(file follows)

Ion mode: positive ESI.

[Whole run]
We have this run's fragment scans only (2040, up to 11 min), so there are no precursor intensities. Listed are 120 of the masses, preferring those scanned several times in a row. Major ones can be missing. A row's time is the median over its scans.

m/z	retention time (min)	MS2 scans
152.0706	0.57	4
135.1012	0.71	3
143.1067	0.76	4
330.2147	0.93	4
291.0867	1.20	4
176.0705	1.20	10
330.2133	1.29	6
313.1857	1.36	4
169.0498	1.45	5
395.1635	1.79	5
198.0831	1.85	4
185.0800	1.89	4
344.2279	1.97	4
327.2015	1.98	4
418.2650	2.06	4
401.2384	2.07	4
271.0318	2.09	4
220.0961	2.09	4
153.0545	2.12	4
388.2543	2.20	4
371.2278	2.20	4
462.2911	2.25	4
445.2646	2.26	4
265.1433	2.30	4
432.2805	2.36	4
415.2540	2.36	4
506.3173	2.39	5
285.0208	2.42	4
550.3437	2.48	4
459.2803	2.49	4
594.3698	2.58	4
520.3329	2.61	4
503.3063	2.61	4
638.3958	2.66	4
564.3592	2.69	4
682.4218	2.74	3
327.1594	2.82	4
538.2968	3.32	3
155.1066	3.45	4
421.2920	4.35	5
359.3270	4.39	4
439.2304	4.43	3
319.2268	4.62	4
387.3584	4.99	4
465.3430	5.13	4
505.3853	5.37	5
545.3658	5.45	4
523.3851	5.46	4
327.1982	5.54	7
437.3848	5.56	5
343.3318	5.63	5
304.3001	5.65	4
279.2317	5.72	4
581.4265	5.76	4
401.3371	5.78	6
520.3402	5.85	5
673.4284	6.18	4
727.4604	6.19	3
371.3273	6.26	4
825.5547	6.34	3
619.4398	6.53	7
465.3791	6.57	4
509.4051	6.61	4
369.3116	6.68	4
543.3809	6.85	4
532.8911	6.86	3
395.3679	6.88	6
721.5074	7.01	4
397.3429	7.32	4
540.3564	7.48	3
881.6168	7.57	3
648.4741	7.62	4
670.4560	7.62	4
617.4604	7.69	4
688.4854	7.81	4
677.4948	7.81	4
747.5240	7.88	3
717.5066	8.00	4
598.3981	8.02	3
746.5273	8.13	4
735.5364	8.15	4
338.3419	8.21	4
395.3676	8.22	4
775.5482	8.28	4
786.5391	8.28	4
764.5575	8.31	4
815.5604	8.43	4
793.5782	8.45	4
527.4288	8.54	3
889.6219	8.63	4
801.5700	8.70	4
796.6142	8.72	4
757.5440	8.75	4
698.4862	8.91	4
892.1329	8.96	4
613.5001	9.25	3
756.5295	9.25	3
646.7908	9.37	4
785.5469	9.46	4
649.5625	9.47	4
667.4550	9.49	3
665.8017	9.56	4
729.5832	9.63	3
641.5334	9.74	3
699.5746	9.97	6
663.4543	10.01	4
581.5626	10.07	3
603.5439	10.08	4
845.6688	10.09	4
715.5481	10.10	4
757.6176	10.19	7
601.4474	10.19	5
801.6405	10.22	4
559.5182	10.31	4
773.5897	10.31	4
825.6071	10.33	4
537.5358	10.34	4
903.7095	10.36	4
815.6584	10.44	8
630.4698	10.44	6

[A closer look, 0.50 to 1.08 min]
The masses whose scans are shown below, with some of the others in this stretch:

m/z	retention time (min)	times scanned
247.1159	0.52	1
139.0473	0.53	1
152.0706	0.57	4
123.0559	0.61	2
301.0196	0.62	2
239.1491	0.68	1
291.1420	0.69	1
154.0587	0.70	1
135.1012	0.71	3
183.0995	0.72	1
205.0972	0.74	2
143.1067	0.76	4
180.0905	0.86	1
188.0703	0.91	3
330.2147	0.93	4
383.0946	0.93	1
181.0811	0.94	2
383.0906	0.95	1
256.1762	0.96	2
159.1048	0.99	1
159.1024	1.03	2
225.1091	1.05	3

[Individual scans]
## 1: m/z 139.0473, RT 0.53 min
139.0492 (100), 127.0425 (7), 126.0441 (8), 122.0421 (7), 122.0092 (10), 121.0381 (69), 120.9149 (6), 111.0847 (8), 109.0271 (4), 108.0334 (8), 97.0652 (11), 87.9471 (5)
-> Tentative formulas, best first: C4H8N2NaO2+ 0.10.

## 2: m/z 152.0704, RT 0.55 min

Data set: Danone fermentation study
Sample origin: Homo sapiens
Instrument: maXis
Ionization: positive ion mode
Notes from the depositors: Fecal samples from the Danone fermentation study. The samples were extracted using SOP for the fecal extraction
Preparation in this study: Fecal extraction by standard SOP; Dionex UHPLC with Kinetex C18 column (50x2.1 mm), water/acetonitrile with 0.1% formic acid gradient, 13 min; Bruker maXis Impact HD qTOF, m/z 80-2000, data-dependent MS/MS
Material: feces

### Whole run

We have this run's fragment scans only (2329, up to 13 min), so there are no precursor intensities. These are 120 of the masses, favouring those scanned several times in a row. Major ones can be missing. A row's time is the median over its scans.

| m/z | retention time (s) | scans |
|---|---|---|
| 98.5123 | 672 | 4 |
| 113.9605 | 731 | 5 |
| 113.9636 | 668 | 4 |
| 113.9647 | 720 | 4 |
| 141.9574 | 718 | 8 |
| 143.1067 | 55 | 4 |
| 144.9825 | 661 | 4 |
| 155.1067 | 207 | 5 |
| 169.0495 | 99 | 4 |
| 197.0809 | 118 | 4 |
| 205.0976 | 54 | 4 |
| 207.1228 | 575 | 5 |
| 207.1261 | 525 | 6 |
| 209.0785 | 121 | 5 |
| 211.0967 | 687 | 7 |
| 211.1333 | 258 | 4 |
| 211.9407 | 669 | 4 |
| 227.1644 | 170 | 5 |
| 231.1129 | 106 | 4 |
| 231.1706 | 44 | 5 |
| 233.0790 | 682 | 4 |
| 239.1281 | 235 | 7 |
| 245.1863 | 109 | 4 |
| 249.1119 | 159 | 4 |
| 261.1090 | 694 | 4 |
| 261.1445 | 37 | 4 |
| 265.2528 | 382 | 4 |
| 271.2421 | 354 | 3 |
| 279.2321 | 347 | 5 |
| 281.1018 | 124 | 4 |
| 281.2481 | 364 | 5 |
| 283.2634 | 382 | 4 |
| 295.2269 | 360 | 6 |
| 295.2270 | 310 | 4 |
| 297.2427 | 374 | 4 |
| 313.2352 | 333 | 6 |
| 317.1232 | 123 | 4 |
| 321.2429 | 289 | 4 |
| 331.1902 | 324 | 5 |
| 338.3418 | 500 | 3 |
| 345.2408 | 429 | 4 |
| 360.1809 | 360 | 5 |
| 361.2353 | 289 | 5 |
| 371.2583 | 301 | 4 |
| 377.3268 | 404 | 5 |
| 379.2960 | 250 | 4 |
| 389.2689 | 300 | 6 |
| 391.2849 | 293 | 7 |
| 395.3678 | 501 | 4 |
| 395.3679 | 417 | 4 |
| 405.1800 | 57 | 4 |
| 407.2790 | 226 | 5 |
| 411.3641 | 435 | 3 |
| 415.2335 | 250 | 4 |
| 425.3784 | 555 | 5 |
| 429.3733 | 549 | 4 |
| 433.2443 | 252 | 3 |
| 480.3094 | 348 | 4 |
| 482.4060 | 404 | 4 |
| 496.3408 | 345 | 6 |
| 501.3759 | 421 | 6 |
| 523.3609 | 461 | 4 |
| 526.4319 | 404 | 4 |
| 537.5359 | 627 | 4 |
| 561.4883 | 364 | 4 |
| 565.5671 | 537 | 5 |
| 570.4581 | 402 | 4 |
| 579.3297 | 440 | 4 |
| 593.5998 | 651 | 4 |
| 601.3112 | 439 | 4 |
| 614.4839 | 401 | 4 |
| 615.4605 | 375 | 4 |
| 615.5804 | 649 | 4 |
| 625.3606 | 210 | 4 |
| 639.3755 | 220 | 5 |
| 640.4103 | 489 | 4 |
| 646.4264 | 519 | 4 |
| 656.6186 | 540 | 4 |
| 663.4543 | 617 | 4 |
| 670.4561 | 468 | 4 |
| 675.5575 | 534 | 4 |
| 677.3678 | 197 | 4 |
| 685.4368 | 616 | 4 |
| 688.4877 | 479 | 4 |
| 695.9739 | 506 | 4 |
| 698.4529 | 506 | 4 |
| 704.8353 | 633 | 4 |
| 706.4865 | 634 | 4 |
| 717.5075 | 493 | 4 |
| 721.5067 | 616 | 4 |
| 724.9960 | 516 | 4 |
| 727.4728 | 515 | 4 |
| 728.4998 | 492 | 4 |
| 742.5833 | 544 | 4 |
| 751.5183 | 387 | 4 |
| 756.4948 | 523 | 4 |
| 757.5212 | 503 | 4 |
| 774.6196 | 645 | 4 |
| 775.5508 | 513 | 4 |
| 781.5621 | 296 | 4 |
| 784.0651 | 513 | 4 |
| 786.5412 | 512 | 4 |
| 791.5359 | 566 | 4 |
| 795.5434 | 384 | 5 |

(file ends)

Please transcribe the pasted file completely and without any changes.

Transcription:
Ion mode: positive ESI.

[Whole run]
We have this run's fragment scans only (2040, up to 11 min), so there are no precursor intensities. Listed are 120 of the masses, preferring those scanned several times in a row. Major ones can be missing. A row's time is the median over its scans.

m/z	retention time (min)	MS2 scans
152.0706	0.57	4
135.1012	0.71	3
143.1067	0.76	4
330.2147	0.93	4
291.0867	1.20	4
176.0705	1.20	10
330.2133	1.29	6
313.1857	1.36	4
169.0498	1.45	5
395.1635	1.79	5
198.0831	1.85	4
185.0800	1.89	4
344.2279	1.97	4
327.2015	1.98	4
418.2650	2.06	4
401.2384	2.07	4
271.0318	2.09	4
220.0961	2.09	4
153.0545	2.12	4
388.2543	2.20	4
371.2278	2.20	4
462.2911	2.25	4
445.2646	2.26	4
265.1433	2.30	4
432.2805	2.36	4
415.2540	2.36	4
506.3173	2.39	5
285.0208	2.42	4
550.3437	2.48	4
459.2803	2.49	4
594.3698	2.58	4
520.3329	2.61	4
503.3063	2.61	4
638.3958	2.66	4
564.3592	2.69	4
682.4218	2.74	3
327.1594	2.82	4
538.2968	3.32	3
155.1066	3.45	4
421.2920	4.35	5
359.3270	4.39	4
439.2304	4.43	3
319.2268	4.62	4
387.3584	4.99	4
465.3430	5.13	4
505.3853	5.37	5
545.3658	5.45	4
523.3851	5.46	4
327.1982	5.54	7
437.3848	5.56	5
343.3318	5.63	5
304.3001	5.65	4
279.2317	5.72	4
581.4265	5.76	4
401.3371	5.78	6
520.3402	5.85	5
673.4284	6.18	4
727.4604	6.19	3
371.3273	6.26	4
825.5547	6.34	3
619.4398	6.53	7
465.3791	6.57	4
509.4051	6.61	4
369.3116	6.68	4
543.3809	6.85	4
532.8911	6.86	3
395.3679	6.88	6
721.5074	7.01	4
397.3429	7.32	4
540.3564	7.48	3
881.6168	7.57	3
648.4741	7.62	4
670.4560	7.62	4
617.4604	7.69	4
688.4854	7.81	4
677.4948	7.81	4
747.5240	7.88	3
717.5066	8.00	4
598.3981	8.02	3
746.5273	8.13	4
735.5364	8.15	4
338.3419	8.21	4
395.3676	8.22	4
775.5482	8.28	4
786.5391	8.28	4
764.5575	8.31	4
815.5604	8.43	4
793.5782	8.45	4
527.4288	8.54	3
889.6219	8.63	4
801.5700	8.70	4
796.6142	8.72	4
757.5440	8.75	4
698.4862	8.91	4
892.1329	8.96	4
613.5001	9.25	3
756.5295	9.25	3
646.7908	9.37	4
785.5469	9.46	4
649.5625	9.47	4
667.4550	9.49	3
665.8017	9.56	4
729.5832	9.63	3
641.5334	9.74	3
699.5746	9.97	6
663.4543	10.01	4
581.5626	10.07	3
603.5439	10.08	4
845.6688	10.09	4
715.5481	10.10	4
757.6176	10.19	7
601.4474	10.19	5
801.6405	10.22	4
559.5182	10.31	4
773.5897	10.31	4
825.6071	10.33	4
537.5358	10.34	4
903.7095	10.36	4
815.6584	10.44	8
630.4698	10.44	6

[A closer look, 0.50 to 1.08 min]
The masses whose scans are shown below, with some of the others in this stretch:

m/z	retention time (min)	times scanned
247.1159	0.52	1
139.0473	0.53	1
152.0706	0.57	4
123.0559	0.61	2
301.0196	0.62	2
239.1491	0.68	1
291.1420	0.69	1
154.0587	0.70	1
135.1012	0.71	3
183.0995	0.72	1
205.0972	0.74	2
143.1067	0.76	4
180.0905	0.86	1
188.0703	0.91	3
330.2147	0.93	4
383.0946	0.93	1
181.0811	0.94	2
383.0906	0.95	1
256.1762	0.96	2
159.1048	0.99	1
159.1024	1.03	2
225.1091	1.05	3

[Individual scans]
## 1: m/z 139.0473, RT 0.53 min
139.0492 (100), 127.0425 (7), 126.0441 (8), 122.0421 (7), 122.0092 (10), 121.0381 (69), 120.9149 (6), 111.0847 (8), 109.0271 (4), 108.0334 (8), 97.0652 (11), 87.9471 (5)
-> Tentative formulas, best first: C4H8N2NaO2+ 0.10.

## 2: m/z 152.0704, RT 0.55 min

Data set: Danone fermentation study
Sample origin: Homo sapiens
Instrument: maXis
Ionization: positive ion mode
Notes from the depositors: Fecal samples from the Danone fermentation study. The samples were extracted using SOP for the fecal extraction
Preparation in this study: Fecal extraction by standard SOP; Dionex UHPLC with Kinetex C18 column (50x2.1 mm), water/acetonitrile with 0.1% formic acid gradient, 13 min; Bruker maXis Impact HD qTOF, m/z 80-2000, data-dependent MS/MS
Material: feces

### Whole run

We have this run's fragment scans only (2329, up to 13 min), so there are no precursor intensities. These are 120 of the masses, favouring those scanned several times in a row. Major ones can be missing. A row's time is the median over its scans.

| m/z | retention time (s) | scans |
|---|---|---|
| 98.5123 | 672 | 4 |
| 113.9605 | 731 | 5 |
| 113.9636 | 668 | 4 |
| 113.9647 | 720 | 4 |
| 141.9574 | 718 | 8 |
| 143.1067 | 55 | 4 |
| 144.9825 | 661 | 4 |
| 155.1067 | 207 | 5 |
| 169.0495 | 99 | 4 |
| 197.0809 | 118 | 4 |
| 205.0976 | 54 | 4 |
| 207.1228 | 575 | 5 |
| 207.1261 | 525 | 6 |
| 209.0785 | 121 | 5 |
| 211.0967 | 687 | 7 |
| 211.1333 | 258 | 4 |
| 211.9407 | 669 | 4 |
| 227.1644 | 170 | 5 |
| 231.1129 | 106 | 4 |
| 231.1706 | 44 | 5 |
| 233.0790 | 682 | 4 |
| 239.1281 | 235 | 7 |
| 245.1863 | 109 | 4 |
| 249.1119 | 159 | 4 |
| 261.1090 | 694 | 4 |
| 261.1445 | 37 | 4 |
| 265.2528 | 382 | 4 |
| 271.2421 | 354 | 3 |
| 279.2321 | 347 | 5 |
| 281.1018 | 124 | 4 |
| 281.2481 | 364 | 5 |
| 283.2634 | 382 | 4 |
| 295.2269 | 360 | 6 |
| 295.2270 | 310 | 4 |
| 297.2427 | 374 | 4 |
| 313.2352 | 333 | 6 |
| 317.1232 | 123 | 4 |
| 321.2429 | 289 | 4 |
| 331.1902 | 324 | 5 |
| 338.3418 | 500 | 3 |
| 345.2408 | 429 | 4 |
| 360.1809 | 360 | 5 |
| 361.2353 | 289 | 5 |
| 371.2583 | 301 | 4 |
| 377.3268 | 404 | 5 |
| 379.2960 | 250 | 4 |
| 389.2689 | 300 | 6 |
| 391.2849 | 293 | 7 |
| 395.3678 | 501 | 4 |
| 395.3679 | 417 | 4 |
| 405.1800 | 57 | 4 |
| 407.2790 | 226 | 5 |
| 411.3641 | 435 | 3 |
| 415.2335 | 250 | 4 |
| 425.3784 | 555 | 5 |
| 429.3733 | 549 | 4 |
| 433.2443 | 252 | 3 |
| 480.3094 | 348 | 4 |
| 482.4060 | 404 | 4 |
| 496.3408 | 345 | 6 |
| 501.3759 | 421 | 6 |
| 523.3609 | 461 | 4 |
| 526.4319 | 404 | 4 |
| 537.5359 | 627 | 4 |
| 561.4883 | 364 | 4 |
| 565.5671 | 537 | 5 |
| 570.4581 | 402 | 4 |
| 579.3297 | 440 | 4 |
| 593.5998 | 651 | 4 |
| 601.3112 | 439 | 4 |
| 614.4839 | 401 | 4 |
| 615.4605 | 375 | 4 |
| 615.5804 | 649 | 4 |
| 625.3606 | 210 | 4 |
| 639.3755 | 220 | 5 |
| 640.4103 | 489 | 4 |
| 646.4264 | 519 | 4 |
| 656.6186 | 540 | 4 |
| 663.4543 | 617 | 4 |
| 670.4561 | 468 | 4 |
| 675.5575 | 534 | 4 |
| 677.3678 | 197 | 4 |
| 685.4368 | 616 | 4 |
| 688.4877 | 479 | 4 |
| 695.9739 | 506 | 4 |
| 698.4529 | 506 | 4 |
| 704.8353 | 633 | 4 |
| 706.4865 | 634 | 4 |
| 717.5075 | 493 | 4 |
| 721.5067 | 616 | 4 |
| 724.9960 | 516 | 4 |
| 727.4728 | 515 | 4 |
| 728.4998 | 492 | 4 |
| 742.5833 | 544 | 4 |
| 751.5183 | 387 | 4 |
| 756.4948 | 523 | 4 |
| 757.5212 | 503 | 4 |
| 774.6196 | 645 | 4 |
| 775.5508 | 513 | 4 |
| 781.5621 | 296 | 4 |
| 784.0651 | 513 | 4 |
| 786.5412 | 512 | 4 |
| 791.5359 | 566 | 4 |
| 795.5434 | 384 | 5 |